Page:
Those retailers that fail to keep an eye on legislation that comes up “or what the true needs and wants of their customers are will be the ones who will get hit the hardest by legislation like this,” Zielinski said.
Getting rid of the slowest sellers is step one. “First of all, SKU rationalization doesn’t just apply here; it applies to the whole store,” said Zielinski. “But those who have not taken an active role better do so, real quick. If you’re not selling products you need to get rid of the dead weight in your store.”
Analyzing sales reports through point-of-sale (POS) terminals or back-office computers will quickly show an operator “where the trends are for each of their stores, and then they’ve got to compare it to what is selling around their area,” Zielinski said. “One of the services we provide is to help them know what things are selling and what planograms they should be using. They can definitely do it by themselves, (but it) will take some time and research in order to get it set for their store.”
Zielinski agreed that operators “absolutely” need to move promotions and merchandising to the fore. Specifically, they must be able to tell customers, “first, that you are in the business, and second, you have to show them that you offer the best selection and value versus your competition.” That goes for everything, he added, from the ambience of the store to the professionalism of the clerk and suggestive selling.
There are still things that can be done even in a bad economy, even in a bad taxation situation that will minimize the effects of it. It’s still going to affect them. “Moving customers over to a value type product or multi-product purchase will drive revenues and create a loyal repeat business,” Zielinski said. “These are fairly easy steps to take that can have a big impact on the bottom line.”
Floor Stock Tax
In addition to the SCHIP tax, retailers, wholesalers and manufacturers were slapped with a floor tax on cigarettes, little cigars, roll your own tobaccos, pipe tobacco, chewing tobacco and snuff in stock on April 1.
“For a number of years, whenever there was a federal tax increase the federal government imposed what is called a floor stock tax,” Briant explained. The goal has been to prevent wholesalers and retailers from obtaining a windfall. “The federal government imposed the extra tax on everything that wholesalers and retailers have in inventory at 11:59 p.m. March 31 to capture the price increase that went into effect the next day.”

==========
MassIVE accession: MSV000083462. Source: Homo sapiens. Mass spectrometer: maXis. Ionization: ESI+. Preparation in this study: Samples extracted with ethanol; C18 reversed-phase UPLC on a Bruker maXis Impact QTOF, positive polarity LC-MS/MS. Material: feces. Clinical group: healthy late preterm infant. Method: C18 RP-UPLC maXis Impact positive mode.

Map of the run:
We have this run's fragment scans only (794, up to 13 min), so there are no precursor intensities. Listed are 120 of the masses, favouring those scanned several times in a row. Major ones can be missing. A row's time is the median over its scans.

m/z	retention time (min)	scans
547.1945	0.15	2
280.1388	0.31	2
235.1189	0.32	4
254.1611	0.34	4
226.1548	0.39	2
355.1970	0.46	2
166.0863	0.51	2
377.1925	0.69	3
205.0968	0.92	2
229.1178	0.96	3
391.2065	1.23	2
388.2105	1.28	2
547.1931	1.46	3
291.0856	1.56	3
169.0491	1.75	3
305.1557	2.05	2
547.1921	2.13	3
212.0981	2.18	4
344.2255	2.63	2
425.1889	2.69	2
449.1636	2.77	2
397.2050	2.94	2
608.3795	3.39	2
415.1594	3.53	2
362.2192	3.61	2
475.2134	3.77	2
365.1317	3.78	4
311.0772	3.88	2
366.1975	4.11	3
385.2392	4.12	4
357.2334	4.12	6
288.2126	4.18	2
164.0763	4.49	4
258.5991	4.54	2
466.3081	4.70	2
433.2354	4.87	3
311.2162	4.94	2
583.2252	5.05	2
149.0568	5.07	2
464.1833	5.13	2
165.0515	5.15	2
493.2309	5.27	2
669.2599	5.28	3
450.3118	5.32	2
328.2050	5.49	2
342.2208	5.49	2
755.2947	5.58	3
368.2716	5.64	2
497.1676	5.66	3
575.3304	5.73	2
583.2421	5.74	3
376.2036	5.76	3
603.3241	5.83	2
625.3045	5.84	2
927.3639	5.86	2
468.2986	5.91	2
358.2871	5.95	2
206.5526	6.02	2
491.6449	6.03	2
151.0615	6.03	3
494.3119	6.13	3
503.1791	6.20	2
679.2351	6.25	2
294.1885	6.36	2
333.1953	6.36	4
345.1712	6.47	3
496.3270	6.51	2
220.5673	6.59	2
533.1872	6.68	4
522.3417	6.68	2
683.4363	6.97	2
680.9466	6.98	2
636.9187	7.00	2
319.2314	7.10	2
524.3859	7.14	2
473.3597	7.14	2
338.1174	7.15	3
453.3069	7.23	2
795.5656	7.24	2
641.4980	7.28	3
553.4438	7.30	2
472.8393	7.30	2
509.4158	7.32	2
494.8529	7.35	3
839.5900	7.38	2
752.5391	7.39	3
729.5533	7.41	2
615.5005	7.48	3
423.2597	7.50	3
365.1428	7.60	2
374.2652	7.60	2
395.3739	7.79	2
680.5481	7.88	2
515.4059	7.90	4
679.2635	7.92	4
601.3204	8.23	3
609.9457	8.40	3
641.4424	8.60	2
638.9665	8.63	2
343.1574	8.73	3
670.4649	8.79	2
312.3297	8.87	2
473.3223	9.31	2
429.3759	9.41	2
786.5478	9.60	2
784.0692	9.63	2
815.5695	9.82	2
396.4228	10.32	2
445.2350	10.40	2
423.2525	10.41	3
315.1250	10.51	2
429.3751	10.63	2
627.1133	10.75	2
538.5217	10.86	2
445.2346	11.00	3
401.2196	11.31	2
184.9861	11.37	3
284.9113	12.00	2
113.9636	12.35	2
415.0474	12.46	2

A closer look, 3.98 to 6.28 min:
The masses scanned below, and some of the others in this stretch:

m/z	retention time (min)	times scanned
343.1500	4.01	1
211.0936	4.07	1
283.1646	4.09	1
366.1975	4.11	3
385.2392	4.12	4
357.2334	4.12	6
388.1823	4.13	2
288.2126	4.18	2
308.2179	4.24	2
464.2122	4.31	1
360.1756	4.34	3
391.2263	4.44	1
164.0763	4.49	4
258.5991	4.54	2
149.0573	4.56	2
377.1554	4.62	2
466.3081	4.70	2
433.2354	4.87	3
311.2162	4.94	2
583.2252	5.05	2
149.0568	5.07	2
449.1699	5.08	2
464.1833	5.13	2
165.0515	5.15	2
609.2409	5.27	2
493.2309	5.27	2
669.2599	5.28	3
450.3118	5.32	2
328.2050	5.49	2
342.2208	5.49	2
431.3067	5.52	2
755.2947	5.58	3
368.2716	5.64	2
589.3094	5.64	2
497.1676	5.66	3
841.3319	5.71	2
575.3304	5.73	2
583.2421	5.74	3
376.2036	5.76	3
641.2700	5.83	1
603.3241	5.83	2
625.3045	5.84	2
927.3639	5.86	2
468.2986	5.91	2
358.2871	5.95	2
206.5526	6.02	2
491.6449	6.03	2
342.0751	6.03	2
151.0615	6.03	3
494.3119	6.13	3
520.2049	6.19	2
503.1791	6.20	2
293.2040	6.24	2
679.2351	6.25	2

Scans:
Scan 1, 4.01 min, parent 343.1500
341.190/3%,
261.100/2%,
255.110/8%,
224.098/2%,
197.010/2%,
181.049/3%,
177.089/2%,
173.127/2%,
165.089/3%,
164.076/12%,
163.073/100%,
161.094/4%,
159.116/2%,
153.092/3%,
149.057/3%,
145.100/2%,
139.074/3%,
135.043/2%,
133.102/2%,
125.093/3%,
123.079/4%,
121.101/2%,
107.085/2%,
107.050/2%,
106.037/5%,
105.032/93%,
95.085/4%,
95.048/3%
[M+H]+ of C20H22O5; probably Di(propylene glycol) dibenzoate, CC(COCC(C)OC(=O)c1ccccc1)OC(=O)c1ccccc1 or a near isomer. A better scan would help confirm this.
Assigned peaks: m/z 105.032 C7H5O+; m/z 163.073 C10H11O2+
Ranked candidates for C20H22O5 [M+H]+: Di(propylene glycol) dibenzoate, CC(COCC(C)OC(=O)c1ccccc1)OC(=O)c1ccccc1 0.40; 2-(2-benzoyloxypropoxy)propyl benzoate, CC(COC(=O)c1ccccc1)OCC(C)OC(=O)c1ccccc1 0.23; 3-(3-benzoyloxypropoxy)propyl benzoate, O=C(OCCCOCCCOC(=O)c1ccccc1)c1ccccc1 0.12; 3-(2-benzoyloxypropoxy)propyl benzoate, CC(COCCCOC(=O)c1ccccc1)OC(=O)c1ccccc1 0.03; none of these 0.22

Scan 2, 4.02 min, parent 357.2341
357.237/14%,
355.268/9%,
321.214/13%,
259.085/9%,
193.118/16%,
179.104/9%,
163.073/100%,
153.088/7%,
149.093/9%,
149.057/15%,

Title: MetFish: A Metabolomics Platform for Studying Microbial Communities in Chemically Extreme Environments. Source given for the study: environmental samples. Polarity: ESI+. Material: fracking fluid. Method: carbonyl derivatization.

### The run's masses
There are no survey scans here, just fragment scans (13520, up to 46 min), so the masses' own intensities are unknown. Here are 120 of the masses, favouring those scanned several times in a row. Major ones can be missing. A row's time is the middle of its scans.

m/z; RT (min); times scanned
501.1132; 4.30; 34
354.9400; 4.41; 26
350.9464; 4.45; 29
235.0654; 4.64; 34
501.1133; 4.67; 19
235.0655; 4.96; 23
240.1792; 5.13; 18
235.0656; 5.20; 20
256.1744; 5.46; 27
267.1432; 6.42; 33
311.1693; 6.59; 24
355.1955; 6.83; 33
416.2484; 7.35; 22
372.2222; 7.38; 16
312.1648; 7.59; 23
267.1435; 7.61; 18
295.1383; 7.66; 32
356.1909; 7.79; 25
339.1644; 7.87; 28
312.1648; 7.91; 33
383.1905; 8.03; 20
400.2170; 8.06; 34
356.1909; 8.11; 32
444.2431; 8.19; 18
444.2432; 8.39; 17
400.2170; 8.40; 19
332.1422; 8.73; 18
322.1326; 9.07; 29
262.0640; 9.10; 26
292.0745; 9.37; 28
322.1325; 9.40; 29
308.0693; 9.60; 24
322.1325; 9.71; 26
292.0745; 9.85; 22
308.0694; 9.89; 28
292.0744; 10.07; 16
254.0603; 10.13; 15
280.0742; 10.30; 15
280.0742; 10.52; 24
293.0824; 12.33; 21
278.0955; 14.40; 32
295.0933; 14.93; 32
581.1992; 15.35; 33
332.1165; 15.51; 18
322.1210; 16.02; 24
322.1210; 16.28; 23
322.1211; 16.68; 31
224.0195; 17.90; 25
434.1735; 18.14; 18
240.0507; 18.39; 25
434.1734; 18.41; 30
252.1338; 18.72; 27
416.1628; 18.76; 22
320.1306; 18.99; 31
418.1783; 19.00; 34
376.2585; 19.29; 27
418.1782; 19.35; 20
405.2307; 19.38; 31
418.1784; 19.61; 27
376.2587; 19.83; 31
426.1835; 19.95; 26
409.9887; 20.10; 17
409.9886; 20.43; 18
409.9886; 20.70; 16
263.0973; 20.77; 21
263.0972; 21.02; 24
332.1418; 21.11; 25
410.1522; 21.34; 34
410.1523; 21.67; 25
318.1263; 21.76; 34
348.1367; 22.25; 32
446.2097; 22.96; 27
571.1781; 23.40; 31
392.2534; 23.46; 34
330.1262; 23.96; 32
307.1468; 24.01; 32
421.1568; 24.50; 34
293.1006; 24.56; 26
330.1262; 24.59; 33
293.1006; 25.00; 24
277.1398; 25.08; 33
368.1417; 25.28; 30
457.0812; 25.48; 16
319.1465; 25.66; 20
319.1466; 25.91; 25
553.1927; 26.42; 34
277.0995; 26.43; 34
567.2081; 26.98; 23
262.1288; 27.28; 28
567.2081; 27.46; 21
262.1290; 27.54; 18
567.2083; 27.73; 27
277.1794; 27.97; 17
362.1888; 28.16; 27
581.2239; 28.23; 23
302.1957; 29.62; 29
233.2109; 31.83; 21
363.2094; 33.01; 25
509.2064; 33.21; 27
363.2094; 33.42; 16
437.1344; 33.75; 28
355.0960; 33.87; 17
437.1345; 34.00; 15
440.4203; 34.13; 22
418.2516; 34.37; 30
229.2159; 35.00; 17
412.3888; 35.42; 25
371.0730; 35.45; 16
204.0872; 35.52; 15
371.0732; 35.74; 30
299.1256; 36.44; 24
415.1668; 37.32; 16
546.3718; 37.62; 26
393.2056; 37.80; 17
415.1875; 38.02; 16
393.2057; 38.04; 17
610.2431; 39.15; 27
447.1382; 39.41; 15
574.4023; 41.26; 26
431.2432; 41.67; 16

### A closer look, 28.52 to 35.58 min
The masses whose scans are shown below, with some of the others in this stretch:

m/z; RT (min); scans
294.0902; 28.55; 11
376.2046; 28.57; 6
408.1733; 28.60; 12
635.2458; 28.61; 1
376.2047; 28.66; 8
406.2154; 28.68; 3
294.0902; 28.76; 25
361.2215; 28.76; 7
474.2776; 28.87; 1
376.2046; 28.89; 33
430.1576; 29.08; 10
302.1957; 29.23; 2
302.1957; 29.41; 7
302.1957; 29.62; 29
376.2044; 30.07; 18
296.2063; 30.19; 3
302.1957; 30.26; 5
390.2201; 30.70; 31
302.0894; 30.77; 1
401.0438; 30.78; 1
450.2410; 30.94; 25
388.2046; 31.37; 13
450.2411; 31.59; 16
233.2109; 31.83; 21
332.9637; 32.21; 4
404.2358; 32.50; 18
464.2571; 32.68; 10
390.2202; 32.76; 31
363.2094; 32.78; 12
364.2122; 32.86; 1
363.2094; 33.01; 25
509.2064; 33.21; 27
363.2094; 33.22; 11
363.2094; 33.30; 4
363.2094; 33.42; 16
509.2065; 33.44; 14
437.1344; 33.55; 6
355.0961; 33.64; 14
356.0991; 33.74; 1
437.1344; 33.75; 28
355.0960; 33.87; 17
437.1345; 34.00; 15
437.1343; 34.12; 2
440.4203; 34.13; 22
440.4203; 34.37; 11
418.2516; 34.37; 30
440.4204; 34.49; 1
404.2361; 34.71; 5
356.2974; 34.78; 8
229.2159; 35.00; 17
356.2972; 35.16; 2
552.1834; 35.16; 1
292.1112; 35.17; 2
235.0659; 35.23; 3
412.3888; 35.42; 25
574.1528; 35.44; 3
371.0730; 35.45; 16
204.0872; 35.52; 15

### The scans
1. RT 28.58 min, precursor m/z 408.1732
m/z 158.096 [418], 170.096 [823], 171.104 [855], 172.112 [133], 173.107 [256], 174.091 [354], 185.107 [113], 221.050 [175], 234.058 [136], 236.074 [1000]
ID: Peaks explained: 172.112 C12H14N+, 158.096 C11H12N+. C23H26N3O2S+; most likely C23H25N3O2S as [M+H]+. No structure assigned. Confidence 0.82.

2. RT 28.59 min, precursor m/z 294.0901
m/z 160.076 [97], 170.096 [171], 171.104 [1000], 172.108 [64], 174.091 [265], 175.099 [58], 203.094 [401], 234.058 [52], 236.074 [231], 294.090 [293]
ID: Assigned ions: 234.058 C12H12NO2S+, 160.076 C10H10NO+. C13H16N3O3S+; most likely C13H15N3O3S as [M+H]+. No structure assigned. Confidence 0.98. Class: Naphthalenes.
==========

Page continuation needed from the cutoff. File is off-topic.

That means retailers who sell tobacco “were responsible to do an inventory overnight on March 31 going into April 1 and file a separate floor stock tax return,” Briant said.
Operators who have not done so should visit the Alcohol and Tobacco Tax and Trade Bureau’s Web site, www.ttb.gov, to download the form.
Perhaps the best strategy is to impress greedy legislators with the fact that they have, in effect, placed a knife at the neck of their golden goose.
“Most of the data I have seen indicates that when you increase taxes on cigarettes you succeed in driving customers to the black market and to unregulated markets,” said Eichberger. “We’ll also see an increase in tobacco theft at the stores, which gets converted to the black market. Tax hikes certainly do not accomplish what (politicians) hope they will.”
There are going to be a lot more battles to be fought on the state level, Eichberger predicted. “I have seen a couple of articles that raise the question, ‘Will passage of the significant federal tax increase kind of stymie some of the state efforts?’” he said. “We have seen reports that it has not slowed some states down at all.”
In recent weeks Kentucky has doubled its cigarette tax from 30 cents to 60 cents per pack and doubled the tax on other tobacco products. Arkansas has increased its cigarette tax from 59 cents a pack to $1.15.
Zielinski is similarly less than hopeful that states will acknowledge that taxing tobacco leads to diminishing returns. “They never learn with cigarettes do they?” he asked. “I would very much doubt they will have any other choice here. Most of the states now are spending MSA (Master Settlement Agreement) money before they even get it. If they are spending more than they are even going to take in then we should expect every state could be in financial disarray.”
Zielinski firmly believes states will continue to tax “whatever they can get away with, and obviously a tobacco product is kind of like open season for them,” he said. “Due to the amount of pressure put on, not only from the health industry but from environmentalists and others who want to protect their own health, it is way too easy to tax tobacco.” CSD
SCHIP Cigarette and Tobacco Tax Rates
|Product||Current rates through March 31, 2009||Cigarettes and tobacco
tax rates on April 1, 2009
|cigarettes||39¢ per pack||$1.0066 per pack|
|Large Cigars||20.719% of manufacturer’s price;
cap of 4.875¢ per cigar
|52.75% of manufacturer’s price; cap of 40.26¢ per cigar|
|Little Cigars||4¢ per pack||$1.0066 per pack|
|Pipe Tobacco||1.0969¢ per pound||2.8311¢ per pound|
|Chewing Tobacco||19.5¢ per pound||50.33 per pound|
|Snuff||58.5¢ per pound||$1.51 per pound|
|ryo; Cigar Wrappers||$1.0969 per pound||$24.78 per pound|
|cigarette Paper||1.22¢ per 50 papers||3.15¢ per 50 papers|
|cigarette Tubes||2.44¢ per 50 tubes||6.30¢ per 50 tubes|